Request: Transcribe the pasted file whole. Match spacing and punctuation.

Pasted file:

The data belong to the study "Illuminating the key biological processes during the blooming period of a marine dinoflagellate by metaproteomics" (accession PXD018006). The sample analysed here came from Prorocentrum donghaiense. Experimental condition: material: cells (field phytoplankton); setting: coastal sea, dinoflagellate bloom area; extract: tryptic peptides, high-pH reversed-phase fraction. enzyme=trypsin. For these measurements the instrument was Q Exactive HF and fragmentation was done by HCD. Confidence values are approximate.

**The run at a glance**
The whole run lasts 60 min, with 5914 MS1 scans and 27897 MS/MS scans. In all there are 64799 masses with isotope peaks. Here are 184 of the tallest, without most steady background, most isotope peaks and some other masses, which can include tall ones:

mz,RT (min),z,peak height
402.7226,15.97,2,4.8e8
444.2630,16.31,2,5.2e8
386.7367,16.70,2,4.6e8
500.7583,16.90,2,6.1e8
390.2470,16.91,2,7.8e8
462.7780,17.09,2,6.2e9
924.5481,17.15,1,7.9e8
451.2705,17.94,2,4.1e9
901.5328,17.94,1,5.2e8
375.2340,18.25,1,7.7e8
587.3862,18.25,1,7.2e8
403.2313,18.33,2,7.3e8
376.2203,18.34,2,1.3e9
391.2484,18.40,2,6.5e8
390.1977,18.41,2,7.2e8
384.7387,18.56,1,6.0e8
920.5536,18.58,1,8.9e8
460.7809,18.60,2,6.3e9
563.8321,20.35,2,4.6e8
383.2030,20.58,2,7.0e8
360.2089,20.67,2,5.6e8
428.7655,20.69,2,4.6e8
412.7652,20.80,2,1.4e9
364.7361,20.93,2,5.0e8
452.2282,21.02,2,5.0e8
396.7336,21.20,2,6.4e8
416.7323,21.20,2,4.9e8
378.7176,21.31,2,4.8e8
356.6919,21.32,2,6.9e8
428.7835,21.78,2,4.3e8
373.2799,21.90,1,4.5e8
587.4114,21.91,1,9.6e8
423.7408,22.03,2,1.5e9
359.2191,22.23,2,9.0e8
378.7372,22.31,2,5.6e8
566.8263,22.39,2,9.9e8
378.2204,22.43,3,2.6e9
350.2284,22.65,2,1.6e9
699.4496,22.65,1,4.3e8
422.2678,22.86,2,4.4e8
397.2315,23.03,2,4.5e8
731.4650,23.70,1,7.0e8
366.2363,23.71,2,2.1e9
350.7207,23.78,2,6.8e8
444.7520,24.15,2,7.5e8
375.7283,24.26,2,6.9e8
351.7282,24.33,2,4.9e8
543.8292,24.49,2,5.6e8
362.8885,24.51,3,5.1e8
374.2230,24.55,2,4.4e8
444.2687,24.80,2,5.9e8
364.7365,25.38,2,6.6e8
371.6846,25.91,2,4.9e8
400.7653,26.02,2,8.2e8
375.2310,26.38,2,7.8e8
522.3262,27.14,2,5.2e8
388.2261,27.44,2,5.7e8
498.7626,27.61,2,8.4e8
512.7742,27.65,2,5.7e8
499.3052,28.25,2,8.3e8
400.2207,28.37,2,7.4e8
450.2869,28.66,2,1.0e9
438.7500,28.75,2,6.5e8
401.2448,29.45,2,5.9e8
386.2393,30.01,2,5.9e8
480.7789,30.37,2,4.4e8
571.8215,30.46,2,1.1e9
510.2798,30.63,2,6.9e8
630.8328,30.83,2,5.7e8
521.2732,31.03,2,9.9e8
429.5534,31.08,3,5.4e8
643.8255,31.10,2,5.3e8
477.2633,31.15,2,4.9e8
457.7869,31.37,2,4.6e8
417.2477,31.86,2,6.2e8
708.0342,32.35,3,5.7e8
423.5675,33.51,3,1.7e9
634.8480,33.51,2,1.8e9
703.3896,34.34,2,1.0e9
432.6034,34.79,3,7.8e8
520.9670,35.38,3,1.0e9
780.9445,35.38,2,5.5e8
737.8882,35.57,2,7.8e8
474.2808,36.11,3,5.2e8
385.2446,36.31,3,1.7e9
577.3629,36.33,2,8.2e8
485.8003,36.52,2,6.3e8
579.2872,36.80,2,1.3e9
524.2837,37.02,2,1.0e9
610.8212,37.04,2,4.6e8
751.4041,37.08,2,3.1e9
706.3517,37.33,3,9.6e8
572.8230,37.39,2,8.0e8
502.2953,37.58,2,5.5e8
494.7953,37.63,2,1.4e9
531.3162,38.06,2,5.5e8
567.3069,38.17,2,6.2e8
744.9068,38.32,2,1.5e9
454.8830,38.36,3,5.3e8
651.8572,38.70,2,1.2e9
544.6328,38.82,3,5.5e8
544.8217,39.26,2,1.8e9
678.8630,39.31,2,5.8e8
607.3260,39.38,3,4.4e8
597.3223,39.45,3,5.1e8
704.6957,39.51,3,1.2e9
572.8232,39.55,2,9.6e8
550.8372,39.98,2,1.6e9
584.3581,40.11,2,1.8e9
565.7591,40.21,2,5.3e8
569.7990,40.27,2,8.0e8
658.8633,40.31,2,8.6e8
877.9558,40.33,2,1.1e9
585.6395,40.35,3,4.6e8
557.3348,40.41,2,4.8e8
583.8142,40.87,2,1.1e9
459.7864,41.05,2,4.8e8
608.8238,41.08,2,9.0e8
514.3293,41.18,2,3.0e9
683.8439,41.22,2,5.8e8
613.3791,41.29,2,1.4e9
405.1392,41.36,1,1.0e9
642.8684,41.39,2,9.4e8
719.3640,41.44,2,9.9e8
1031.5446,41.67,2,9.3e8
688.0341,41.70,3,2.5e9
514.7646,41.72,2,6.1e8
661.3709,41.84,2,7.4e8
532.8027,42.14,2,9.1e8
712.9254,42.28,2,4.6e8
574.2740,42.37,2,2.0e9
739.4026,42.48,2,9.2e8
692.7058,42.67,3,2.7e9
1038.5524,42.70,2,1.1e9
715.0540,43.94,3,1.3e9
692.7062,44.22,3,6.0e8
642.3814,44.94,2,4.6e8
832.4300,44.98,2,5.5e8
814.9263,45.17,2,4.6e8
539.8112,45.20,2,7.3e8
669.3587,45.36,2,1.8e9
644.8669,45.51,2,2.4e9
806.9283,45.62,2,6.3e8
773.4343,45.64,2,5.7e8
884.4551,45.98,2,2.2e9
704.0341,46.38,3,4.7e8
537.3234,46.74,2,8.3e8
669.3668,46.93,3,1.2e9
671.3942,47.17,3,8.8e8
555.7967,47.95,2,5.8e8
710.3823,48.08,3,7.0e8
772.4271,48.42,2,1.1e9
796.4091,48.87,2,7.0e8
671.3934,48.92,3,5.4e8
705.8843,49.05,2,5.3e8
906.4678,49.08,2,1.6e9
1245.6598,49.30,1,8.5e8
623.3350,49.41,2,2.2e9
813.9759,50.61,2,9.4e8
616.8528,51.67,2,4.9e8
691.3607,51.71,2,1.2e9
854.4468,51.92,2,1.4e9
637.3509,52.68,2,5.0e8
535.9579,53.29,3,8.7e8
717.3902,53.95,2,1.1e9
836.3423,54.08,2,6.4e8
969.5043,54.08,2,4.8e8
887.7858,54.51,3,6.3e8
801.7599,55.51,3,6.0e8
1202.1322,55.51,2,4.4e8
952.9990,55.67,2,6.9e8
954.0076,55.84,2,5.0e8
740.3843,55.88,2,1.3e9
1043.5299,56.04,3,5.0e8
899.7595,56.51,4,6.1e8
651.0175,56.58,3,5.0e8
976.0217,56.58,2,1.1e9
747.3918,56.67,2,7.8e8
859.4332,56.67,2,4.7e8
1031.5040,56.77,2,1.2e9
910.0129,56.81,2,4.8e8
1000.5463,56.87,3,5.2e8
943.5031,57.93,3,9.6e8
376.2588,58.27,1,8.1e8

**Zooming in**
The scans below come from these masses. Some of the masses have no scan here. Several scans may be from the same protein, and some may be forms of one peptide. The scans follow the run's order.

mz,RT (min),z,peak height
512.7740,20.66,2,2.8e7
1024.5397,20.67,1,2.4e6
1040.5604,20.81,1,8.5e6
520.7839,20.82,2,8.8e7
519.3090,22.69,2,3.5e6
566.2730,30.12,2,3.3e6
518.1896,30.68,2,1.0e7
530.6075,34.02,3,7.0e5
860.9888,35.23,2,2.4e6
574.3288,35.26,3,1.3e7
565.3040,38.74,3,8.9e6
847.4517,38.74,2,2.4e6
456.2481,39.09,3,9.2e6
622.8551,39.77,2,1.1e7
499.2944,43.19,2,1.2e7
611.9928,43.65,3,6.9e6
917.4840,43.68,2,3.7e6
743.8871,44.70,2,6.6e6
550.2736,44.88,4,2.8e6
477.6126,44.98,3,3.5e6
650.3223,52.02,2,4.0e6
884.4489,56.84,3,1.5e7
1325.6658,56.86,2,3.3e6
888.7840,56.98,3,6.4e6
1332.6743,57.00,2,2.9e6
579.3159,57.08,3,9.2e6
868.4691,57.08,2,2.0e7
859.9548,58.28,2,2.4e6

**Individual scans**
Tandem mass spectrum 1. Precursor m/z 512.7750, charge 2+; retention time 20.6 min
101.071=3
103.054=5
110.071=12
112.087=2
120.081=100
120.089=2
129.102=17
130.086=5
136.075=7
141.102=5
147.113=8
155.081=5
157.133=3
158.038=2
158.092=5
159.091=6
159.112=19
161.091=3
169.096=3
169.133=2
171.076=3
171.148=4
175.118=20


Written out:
The data belong to the study "Illuminating the key biological processes during the blooming period of a marine dinoflagellate by metaproteomics" (accession PXD018006). The sample analysed here came from Prorocentrum donghaiense. Experimental condition: material: cells (field phytoplankton); setting: coastal sea, dinoflagellate bloom area; extract: tryptic peptides, high-pH reversed-phase fraction. enzyme=trypsin. For these measurements the instrument was Q Exactive HF and fragmentation was done by HCD. Confidence values are approximate.

**The run at a glance**
The whole run lasts 60 min, with 5914 MS1 scans and 27897 MS/MS scans. In all there are 64799 masses with isotope peaks. Here are 184 of the tallest, without most steady background, most isotope peaks and some other masses, which can include tall ones:

mz,RT (min),z,peak height
402.7226,15.97,2,4.8e8
444.2630,16.31,2,5.2e8
386.7367,16.70,2,4.6e8
500.7583,16.90,2,6.1e8
390.2470,16.91,2,7.8e8
462.7780,17.09,2,6.2e9
924.5481,17.15,1,7.9e8
451.2705,17.94,2,4.1e9
901.5328,17.94,1,5.2e8
375.2340,18.25,1,7.7e8
587.3862,18.25,1,7.2e8
403.2313,18.33,2,7.3e8
376.2203,18.34,2,1.3e9
391.2484,18.40,2,6.5e8
390.1977,18.41,2,7.2e8
384.7387,18.56,1,6.0e8
920.5536,18.58,1,8.9e8
460.7809,18.60,2,6.3e9
563.8321,20.35,2,4.6e8
383.2030,20.58,2,7.0e8
360.2089,20.67,2,5.6e8
428.7655,20.69,2,4.6e8
412.7652,20.80,2,1.4e9
364.7361,20.93,2,5.0e8
452.2282,21.02,2,5.0e8
396.7336,21.20,2,6.4e8
416.7323,21.20,2,4.9e8
378.7176,21.31,2,4.8e8
356.6919,21.32,2,6.9e8
428.7835,21.78,2,4.3e8
373.2799,21.90,1,4.5e8
587.4114,21.91,1,9.6e8
423.7408,22.03,2,1.5e9
359.2191,22.23,2,9.0e8
378.7372,22.31,2,5.6e8
566.8263,22.39,2,9.9e8
378.2204,22.43,3,2.6e9
350.2284,22.65,2,1.6e9
699.4496,22.65,1,4.3e8
422.2678,22.86,2,4.4e8
397.2315,23.03,2,4.5e8
731.4650,23.70,1,7.0e8
366.2363,23.71,2,2.1e9
350.7207,23.78,2,6.8e8
444.7520,24.15,2,7.5e8
375.7283,24.26,2,6.9e8
351.7282,24.33,2,4.9e8
543.8292,24.49,2,5.6e8
362.8885,24.51,3,5.1e8
374.2230,24.55,2,4.4e8
444.2687,24.80,2,5.9e8
364.7365,25.38,2,6.6e8
371.6846,25.91,2,4.9e8
400.7653,26.02,2,8.2e8
375.2310,26.38,2,7.8e8
522.3262,27.14,2,5.2e8
388.2261,27.44,2,5.7e8
498.7626,27.61,2,8.4e8
512.7742,27.65,2,5.7e8
499.3052,28.25,2,8.3e8
400.2207,28.37,2,7.4e8
450.2869,28.66,2,1.0e9
438.7500,28.75,2,6.5e8
401.2448,29.45,2,5.9e8
386.2393,30.01,2,5.9e8
480.7789,30.37,2,4.4e8
571.8215,30.46,2,1.1e9
510.2798,30.63,2,6.9e8
630.8328,30.83,2,5.7e8
521.2732,31.03,2,9.9e8
429.5534,31.08,3,5.4e8
643.8255,31.10,2,5.3e8
477.2633,31.15,2,4.9e8
457.7869,31.37,2,4.6e8
417.2477,31.86,2,6.2e8
708.0342,32.35,3,5.7e8
423.5675,33.51,3,1.7e9
634.8480,33.51,2,1.8e9
703.3896,34.34,2,1.0e9
432.6034,34.79,3,7.8e8
520.9670,35.38,3,1.0e9
780.9445,35.38,2,5.5e8
737.8882,35.57,2,7.8e8
474.2808,36.11,3,5.2e8
385.2446,36.31,3,1.7e9
577.3629,36.33,2,8.2e8
485.8003,36.52,2,6.3e8
579.2872,36.80,2,1.3e9
524.2837,37.02,2,1.0e9
610.8212,37.04,2,4.6e8
751.4041,37.08,2,3.1e9
706.3517,37.33,3,9.6e8
572.8230,37.39,2,8.0e8
502.2953,37.58,2,5.5e8
494.7953,37.63,2,1.4e9
531.3162,38.06,2,5.5e8
567.3069,38.17,2,6.2e8
744.9068,38.32,2,1.5e9
454.8830,38.36,3,5.3e8
651.8572,38.70,2,1.2e9
544.6328,38.82,3,5.5e8
544.8217,39.26,2,1.8e9
678.8630,39.31,2,5.8e8
607.3260,39.38,3,4.4e8
597.3223,39.45,3,5.1e8
704.6957,39.51,3,1.2e9
572.8232,39.55,2,9.6e8
550.8372,39.98,2,1.6e9
584.3581,40.11,2,1.8e9
565.7591,40.21,2,5.3e8
569.7990,40.27,2,8.0e8
658.8633,40.31,2,8.6e8
877.9558,40.33,2,1.1e9
585.6395,40.35,3,4.6e8
557.3348,40.41,2,4.8e8
583.8142,40.87,2,1.1e9
459.7864,41.05,2,4.8e8
608.8238,41.08,2,9.0e8
514.3293,41.18,2,3.0e9
683.8439,41.22,2,5.8e8
613.3791,41.29,2,1.4e9
405.1392,41.36,1,1.0e9
642.8684,41.39,2,9.4e8
719.3640,41.44,2,9.9e8
1031.5446,41.67,2,9.3e8
688.0341,41.70,3,2.5e9
514.7646,41.72,2,6.1e8
661.3709,41.84,2,7.4e8
532.8027,42.14,2,9.1e8
712.9254,42.28,2,4.6e8
574.2740,42.37,2,2.0e9
739.4026,42.48,2,9.2e8
692.7058,42.67,3,2.7e9
1038.5524,42.70,2,1.1e9
715.0540,43.94,3,1.3e9
692.7062,44.22,3,6.0e8
642.3814,44.94,2,4.6e8
832.4300,44.98,2,5.5e8
814.9263,45.17,2,4.6e8
539.8112,45.20,2,7.3e8
669.3587,45.36,2,1.8e9
644.8669,45.51,2,2.4e9
806.9283,45.62,2,6.3e8
773.4343,45.64,2,5.7e8
884.4551,45.98,2,2.2e9
704.0341,46.38,3,4.7e8
537.3234,46.74,2,8.3e8
669.3668,46.93,3,1.2e9
671.3942,47.17,3,8.8e8
555.7967,47.95,2,5.8e8
710.3823,48.08,3,7.0e8
772.4271,48.42,2,1.1e9
796.4091,48.87,2,7.0e8
671.3934,48.92,3,5.4e8
705.8843,49.05,2,5.3e8
906.4678,49.08,2,1.6e9
1245.6598,49.30,1,8.5e8
623.3350,49.41,2,2.2e9
813.9759,50.61,2,9.4e8
616.8528,51.67,2,4.9e8
691.3607,51.71,2,1.2e9
854.4468,51.92,2,1.4e9
637.3509,52.68,2,5.0e8
535.9579,53.29,3,8.7e8
717.3902,53.95,2,1.1e9
836.3423,54.08,2,6.4e8
969.5043,54.08,2,4.8e8
887.7858,54.51,3,6.3e8
801.7599,55.51,3,6.0e8
1202.1322,55.51,2,4.4e8
952.9990,55.67,2,6.9e8
954.0076,55.84,2,5.0e8
740.3843,55.88,2,1.3e9
1043.5299,56.04,3,5.0e8
899.7595,56.51,4,6.1e8
651.0175,56.58,3,5.0e8
976.0217,56.58,2,1.1e9
747.3918,56.67,2,7.8e8
859.4332,56.67,2,4.7e8
1031.5040,56.77,2,1.2e9
910.0129,56.81,2,4.8e8
1000.5463,56.87,3,5.2e8
943.5031,57.93,3,9.6e8
376.2588,58.27,1,8.1e8

**Zooming in**
The scans below come from these masses. Some of the masses have no scan here. Several scans may be from the same protein, and some may be forms of one peptide. The scans follow the run's order.

mz,RT (min),z,peak height
512.7740,20.66,2,2.8e7
1024.5397,20.67,1,2.4e6
1040.5604,20.81,1,8.5e6
520.7839,20.82,2,8.8e7
519.3090,22.69,2,3.5e6
566.2730,30.12,2,3.3e6
518.1896,30.68,2,1.0e7
530.6075,34.02,3,7.0e5
860.9888,35.23,2,2.4e6
574.3288,35.26,3,1.3e7
565.3040,38.74,3,8.9e6
847.4517,38.74,2,2.4e6
456.2481,39.09,3,9.2e6
622.8551,39.77,2,1.1e7
499.2944,43.19,2,1.2e7
611.9928,43.65,3,6.9e6
917.4840,43.68,2,3.7e6
743.8871,44.70,2,6.6e6
550.2736,44.88,4,2.8e6
477.6126,44.98,3,3.5e6
650.3223,52.02,2,4.0e6
884.4489,56.84,3,1.5e7
1325.6658,56.86,2,3.3e6
888.7840,56.98,3,6.4e6
1332.6743,57.00,2,2.9e6
579.3159,57.08,3,9.2e6
868.4691,57.08,2,2.0e7
859.9548,58.28,2,2.4e6

**Individual scans**
Tandem mass spectrum 1. Precursor m/z 512.7750, charge 2+; retention time 20.6 min
101.071=3
103.054=5
110.071=12
112.087=2
120.081=100
120.089=2
129.102=17
130.086=5
136.075=7
141.102=5
147.113=8
155.081=5
157.133=3
158.038=2
158.092=5
159.091=6
159.112=19
161.091=3
169.096=3
169.133=2
171.076=3
171.148=4
175.118=20